“Sometime they’ll give a war, and nobody will come.”
Since we started Hedgeye in 2008 with a macro view that the Fed couldn’t devalue their way out of a cyclical slowdown, I can’t tell you how many times I’ve been asked how I think this all ends.
“This” being the grand central-planning experiment of our time.
You know, the one that’s based on the linear-economist premise that “shock and awe” rate cuts, bazookas, and currency devaluations can not only smooth economic cycles but raise the heavens and part the seas…
But what happens then the US economic cycle slows into a stiffening demographic (secular) headwind? What happens when all of the world’s growth and inflation expectations start to slow, at the same time?
If you didn’t know the answers to these questions, now you’re starting to know. It ends how it all started. It ends in the capitulation of the Currency War. This is it. This is the war that nobody, other than we Wall Street types, will come to fight for.
***Catch Keith LIVE on The Macro Show at 9am ET. Click here to watch/interact.
Back to the Global Macro Grind…
Got capitulation via devaluation? After Vietnam devalued the ding Dong (their currency) yesterday, Kazakhstan opted for the -23% daily-devaluation overnight. If you don’t follow Global FX, you do now.
“But I’m an equity guy.” Yep. Totally get it. I used to be too. Then I got crushed by the macro and decided I better do some macro before the macro did me. Interconnected risks between policy moves, currency crashes, and equities matter, big time.
In the last year alone, “Emerging Market” Equity outflows have almost doubled the outflows they saw during the 2008 crash. Why the 2-bagger? Because when my boy Bernanke devalued the US Dollar to its post Nixon low (2011) chart chasers rammed their asset allocation pie charts into countries that “emerged” with strong currencies on the other side.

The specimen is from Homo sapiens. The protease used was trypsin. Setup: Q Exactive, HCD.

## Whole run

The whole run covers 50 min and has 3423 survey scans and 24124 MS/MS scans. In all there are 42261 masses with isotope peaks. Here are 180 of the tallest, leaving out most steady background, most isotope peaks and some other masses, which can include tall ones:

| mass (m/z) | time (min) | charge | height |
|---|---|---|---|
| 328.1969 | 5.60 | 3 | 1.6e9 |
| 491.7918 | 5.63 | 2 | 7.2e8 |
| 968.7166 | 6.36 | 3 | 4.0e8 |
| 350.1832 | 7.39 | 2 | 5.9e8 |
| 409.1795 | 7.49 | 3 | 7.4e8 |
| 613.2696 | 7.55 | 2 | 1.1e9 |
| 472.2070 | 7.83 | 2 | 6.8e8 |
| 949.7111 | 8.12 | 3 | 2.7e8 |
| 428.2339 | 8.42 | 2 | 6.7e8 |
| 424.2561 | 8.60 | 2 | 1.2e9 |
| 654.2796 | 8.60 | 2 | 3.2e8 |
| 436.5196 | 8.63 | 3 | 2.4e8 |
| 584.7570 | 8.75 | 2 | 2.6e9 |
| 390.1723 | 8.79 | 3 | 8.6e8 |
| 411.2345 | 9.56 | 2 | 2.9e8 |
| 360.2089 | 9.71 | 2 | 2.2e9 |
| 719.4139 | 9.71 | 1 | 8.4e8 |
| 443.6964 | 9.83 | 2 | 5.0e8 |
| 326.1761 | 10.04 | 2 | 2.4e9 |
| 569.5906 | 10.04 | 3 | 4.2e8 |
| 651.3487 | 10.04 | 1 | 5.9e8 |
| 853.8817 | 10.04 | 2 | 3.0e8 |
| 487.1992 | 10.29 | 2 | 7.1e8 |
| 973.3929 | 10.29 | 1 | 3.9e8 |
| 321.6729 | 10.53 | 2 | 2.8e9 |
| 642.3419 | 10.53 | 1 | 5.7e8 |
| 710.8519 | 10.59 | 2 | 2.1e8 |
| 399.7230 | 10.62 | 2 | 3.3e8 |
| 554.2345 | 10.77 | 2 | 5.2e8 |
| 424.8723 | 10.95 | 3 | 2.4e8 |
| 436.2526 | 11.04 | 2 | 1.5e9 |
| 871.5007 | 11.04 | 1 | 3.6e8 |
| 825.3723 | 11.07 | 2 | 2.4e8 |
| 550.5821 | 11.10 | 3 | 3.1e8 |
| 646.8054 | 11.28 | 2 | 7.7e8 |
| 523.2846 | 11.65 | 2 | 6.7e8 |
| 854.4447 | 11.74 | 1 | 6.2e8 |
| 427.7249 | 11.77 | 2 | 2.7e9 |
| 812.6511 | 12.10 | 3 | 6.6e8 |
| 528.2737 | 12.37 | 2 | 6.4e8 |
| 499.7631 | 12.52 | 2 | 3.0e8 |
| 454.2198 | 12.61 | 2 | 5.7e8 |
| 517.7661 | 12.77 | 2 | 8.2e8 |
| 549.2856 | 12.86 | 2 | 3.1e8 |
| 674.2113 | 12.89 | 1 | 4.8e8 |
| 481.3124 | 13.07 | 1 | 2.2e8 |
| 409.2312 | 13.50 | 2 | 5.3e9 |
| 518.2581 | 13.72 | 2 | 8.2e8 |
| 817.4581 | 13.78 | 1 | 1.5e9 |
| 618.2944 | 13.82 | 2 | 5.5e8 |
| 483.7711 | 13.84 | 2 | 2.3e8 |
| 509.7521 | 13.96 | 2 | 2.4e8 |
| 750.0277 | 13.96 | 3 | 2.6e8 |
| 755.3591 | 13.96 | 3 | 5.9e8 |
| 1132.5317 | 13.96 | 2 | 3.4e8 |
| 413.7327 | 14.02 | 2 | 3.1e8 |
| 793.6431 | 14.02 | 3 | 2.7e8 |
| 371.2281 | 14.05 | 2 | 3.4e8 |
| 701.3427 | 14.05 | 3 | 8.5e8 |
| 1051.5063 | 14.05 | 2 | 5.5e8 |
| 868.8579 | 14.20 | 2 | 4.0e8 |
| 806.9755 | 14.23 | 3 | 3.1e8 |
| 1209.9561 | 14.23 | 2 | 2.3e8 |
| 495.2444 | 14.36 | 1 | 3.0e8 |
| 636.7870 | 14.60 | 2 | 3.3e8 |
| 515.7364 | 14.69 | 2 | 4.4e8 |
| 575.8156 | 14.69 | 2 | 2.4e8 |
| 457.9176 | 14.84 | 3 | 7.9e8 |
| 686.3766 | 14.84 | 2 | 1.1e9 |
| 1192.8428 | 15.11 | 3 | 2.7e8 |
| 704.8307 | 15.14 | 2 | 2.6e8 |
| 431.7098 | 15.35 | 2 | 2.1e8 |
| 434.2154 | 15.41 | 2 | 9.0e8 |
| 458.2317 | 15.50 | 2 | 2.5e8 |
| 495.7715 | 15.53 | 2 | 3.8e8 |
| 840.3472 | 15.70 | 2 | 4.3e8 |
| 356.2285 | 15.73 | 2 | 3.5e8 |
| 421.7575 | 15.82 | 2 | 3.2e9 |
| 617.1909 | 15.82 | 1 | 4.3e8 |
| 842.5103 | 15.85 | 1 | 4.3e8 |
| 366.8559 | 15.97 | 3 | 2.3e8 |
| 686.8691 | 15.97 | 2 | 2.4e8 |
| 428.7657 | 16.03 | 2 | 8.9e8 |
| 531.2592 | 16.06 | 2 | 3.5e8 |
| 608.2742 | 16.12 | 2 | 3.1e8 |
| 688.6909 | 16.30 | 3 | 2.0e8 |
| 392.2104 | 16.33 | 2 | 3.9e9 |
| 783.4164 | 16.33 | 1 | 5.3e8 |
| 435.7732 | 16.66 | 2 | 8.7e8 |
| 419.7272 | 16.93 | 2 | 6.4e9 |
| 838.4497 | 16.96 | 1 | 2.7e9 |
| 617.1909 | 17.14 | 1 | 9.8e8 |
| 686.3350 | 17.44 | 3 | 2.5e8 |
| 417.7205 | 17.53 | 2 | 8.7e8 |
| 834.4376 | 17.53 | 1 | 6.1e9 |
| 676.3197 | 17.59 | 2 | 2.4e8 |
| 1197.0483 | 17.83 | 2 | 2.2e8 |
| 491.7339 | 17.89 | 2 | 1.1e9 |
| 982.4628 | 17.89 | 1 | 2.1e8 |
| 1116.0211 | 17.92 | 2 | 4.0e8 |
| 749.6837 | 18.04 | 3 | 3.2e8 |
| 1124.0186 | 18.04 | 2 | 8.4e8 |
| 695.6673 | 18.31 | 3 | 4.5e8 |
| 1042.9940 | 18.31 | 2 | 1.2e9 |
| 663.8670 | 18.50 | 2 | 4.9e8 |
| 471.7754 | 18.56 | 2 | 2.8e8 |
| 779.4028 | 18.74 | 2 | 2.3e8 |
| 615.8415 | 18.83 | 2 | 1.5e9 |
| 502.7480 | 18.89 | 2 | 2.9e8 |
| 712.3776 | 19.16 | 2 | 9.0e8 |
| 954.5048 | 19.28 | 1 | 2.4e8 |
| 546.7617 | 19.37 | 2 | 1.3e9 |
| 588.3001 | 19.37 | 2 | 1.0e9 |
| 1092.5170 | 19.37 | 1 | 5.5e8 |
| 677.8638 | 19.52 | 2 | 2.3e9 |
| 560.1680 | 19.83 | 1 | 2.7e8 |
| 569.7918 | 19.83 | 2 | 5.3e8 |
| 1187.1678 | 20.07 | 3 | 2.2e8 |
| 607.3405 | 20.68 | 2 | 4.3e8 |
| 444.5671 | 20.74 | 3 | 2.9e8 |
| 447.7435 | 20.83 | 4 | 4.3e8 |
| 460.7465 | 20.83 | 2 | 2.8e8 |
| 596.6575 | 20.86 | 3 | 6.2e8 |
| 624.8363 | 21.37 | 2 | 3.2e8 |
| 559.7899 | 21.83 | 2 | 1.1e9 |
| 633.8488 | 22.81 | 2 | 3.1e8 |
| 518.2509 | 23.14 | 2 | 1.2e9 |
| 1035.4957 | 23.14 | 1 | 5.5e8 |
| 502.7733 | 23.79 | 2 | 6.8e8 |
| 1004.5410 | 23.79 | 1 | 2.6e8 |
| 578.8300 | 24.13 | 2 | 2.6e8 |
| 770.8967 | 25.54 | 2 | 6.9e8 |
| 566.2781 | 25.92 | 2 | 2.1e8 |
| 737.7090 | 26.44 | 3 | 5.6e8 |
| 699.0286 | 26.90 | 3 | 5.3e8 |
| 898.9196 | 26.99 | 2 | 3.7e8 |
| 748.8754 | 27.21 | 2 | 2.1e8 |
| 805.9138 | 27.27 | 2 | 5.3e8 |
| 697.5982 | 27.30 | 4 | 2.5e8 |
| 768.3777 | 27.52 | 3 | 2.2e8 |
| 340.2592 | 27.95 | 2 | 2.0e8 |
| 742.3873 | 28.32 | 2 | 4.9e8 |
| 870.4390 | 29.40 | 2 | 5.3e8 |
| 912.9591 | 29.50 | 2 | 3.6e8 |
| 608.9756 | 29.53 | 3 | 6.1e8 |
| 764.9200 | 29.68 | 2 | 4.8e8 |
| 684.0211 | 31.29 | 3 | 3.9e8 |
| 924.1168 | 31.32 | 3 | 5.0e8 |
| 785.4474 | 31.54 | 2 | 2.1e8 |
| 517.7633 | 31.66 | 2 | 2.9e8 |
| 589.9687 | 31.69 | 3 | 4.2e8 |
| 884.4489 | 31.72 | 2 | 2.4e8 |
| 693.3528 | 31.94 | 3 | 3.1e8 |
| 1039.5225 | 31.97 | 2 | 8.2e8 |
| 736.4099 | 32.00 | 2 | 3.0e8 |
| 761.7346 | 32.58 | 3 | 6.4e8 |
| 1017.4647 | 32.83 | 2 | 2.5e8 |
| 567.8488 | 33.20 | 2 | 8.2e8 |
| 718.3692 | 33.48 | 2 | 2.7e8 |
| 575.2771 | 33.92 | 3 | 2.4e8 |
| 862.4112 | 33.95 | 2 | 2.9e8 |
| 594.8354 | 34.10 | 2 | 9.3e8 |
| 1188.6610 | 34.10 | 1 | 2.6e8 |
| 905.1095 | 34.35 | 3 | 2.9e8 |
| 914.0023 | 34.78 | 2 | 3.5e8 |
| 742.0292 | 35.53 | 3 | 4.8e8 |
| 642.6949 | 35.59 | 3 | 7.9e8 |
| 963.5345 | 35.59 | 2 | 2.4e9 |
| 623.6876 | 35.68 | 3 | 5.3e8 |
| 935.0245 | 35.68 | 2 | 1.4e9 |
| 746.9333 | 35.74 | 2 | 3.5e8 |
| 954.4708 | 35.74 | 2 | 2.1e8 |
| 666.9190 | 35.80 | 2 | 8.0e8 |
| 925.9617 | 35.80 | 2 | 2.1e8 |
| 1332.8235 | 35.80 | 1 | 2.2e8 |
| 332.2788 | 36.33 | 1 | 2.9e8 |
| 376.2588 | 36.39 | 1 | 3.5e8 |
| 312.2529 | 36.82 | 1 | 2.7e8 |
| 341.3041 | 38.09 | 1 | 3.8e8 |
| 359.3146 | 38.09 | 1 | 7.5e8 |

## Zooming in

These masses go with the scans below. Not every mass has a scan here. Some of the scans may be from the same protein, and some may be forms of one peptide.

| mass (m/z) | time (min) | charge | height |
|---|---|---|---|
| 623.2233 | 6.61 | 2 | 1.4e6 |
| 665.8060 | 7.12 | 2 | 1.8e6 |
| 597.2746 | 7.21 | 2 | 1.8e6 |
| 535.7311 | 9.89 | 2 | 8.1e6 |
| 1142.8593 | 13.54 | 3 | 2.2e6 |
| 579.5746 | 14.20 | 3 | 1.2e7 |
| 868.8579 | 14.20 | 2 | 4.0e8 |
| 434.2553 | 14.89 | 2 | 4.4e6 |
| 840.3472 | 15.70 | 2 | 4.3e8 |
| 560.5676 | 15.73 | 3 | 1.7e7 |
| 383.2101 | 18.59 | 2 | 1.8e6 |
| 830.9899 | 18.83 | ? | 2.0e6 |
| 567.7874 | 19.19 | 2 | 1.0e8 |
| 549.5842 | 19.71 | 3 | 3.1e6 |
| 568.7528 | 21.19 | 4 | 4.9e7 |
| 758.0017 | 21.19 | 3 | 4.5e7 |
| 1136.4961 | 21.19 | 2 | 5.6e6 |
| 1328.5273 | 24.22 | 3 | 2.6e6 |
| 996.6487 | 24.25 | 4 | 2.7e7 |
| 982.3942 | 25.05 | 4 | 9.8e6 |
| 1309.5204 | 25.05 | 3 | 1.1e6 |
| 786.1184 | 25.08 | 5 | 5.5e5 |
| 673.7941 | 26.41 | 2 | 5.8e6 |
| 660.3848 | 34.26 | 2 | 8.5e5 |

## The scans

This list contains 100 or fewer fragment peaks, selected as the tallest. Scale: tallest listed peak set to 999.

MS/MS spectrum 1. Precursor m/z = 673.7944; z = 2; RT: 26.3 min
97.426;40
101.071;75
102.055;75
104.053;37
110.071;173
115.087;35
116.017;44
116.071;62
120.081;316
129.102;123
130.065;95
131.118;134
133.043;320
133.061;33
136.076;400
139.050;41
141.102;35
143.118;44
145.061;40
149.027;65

In other words, the outflow is a function of the prior inflow. Chase high; puke low.
Now a US Equity only guy/gal should be quick to say something like “but the market is only -3% off its all-time high.” And last I checked, that was true in NOV of 2007 and MAY of 2000 too. This is what happens at cycle tops – trailing returns look awesome.
But then you start to see the internals (and externals) break-down, crash, and challenge all of that awesomeness. And that is precisely what you are seeing right now. From a Global Equities perspective, in the last month alone, here are some draw-downs:
- Greece -18%
- Russia -13%
- Singapore -11%
- Hong Kong -10%
- Germany -10%
- Turkey -9%
- South Korea -8%
- Australia -7%
- United Kingdom -6%
- USA (Russell 2000) -5%
And voila. There it is, the Russell (2000 stocks) is “outperforming” the rest of the global growth and inflation slowing gong show. And the SP500 is outperforming that better yet. “So” everything must be fine. Global reflation and growth must be fixin’ to rip!
Let’s get serious here and not make the mistakes many equity only investors did in 2000 and 2007. Let’s not ignore the growth and inflation slowing data. Let’s not close our eyes when we look at the bond market either.
What say you Mr. USA Bond Market?
- TREASURIES (10yr) = 2.11% this morning after dovish Fed Minutes (that reflect dovish data)
- JUNK = making lower-lows (4yr lows), daily, as spread risk widens (as it always does when growth slows)
There’s that darn combo Hedgeye keeps using, #GrowthSlowing.
But what does it mean when the entire edifice of central-planning and those that market asset management at its alter are promising 2x the baseline growth (GDP) that is actually occurring? *reminder, Hedgeye is at 1.4% q/q SAAR and 1.6% y/y
Every single perma-bull economist/strategist in the US has not only a “3-4% US GDP” forecast in the 2H of 2015, but has it mapped in excel as far as the linear-seeing-eye can fathom, into 2016 and beyond.
That, to put its duration in historical context, implies the greatest economic expansion since WWII. And I’m thinking less American realists sign up to come fight for an un-elected central planning war today than they did for The People back then.
Our immediate-term Global Macro Risk Ranges are now:
UST 10yr Yield 2.07-2.18%
Oil (WTI) 40.07-42.65
Best of luck out there today,
Keith R. McCullough
Chief Executive Officer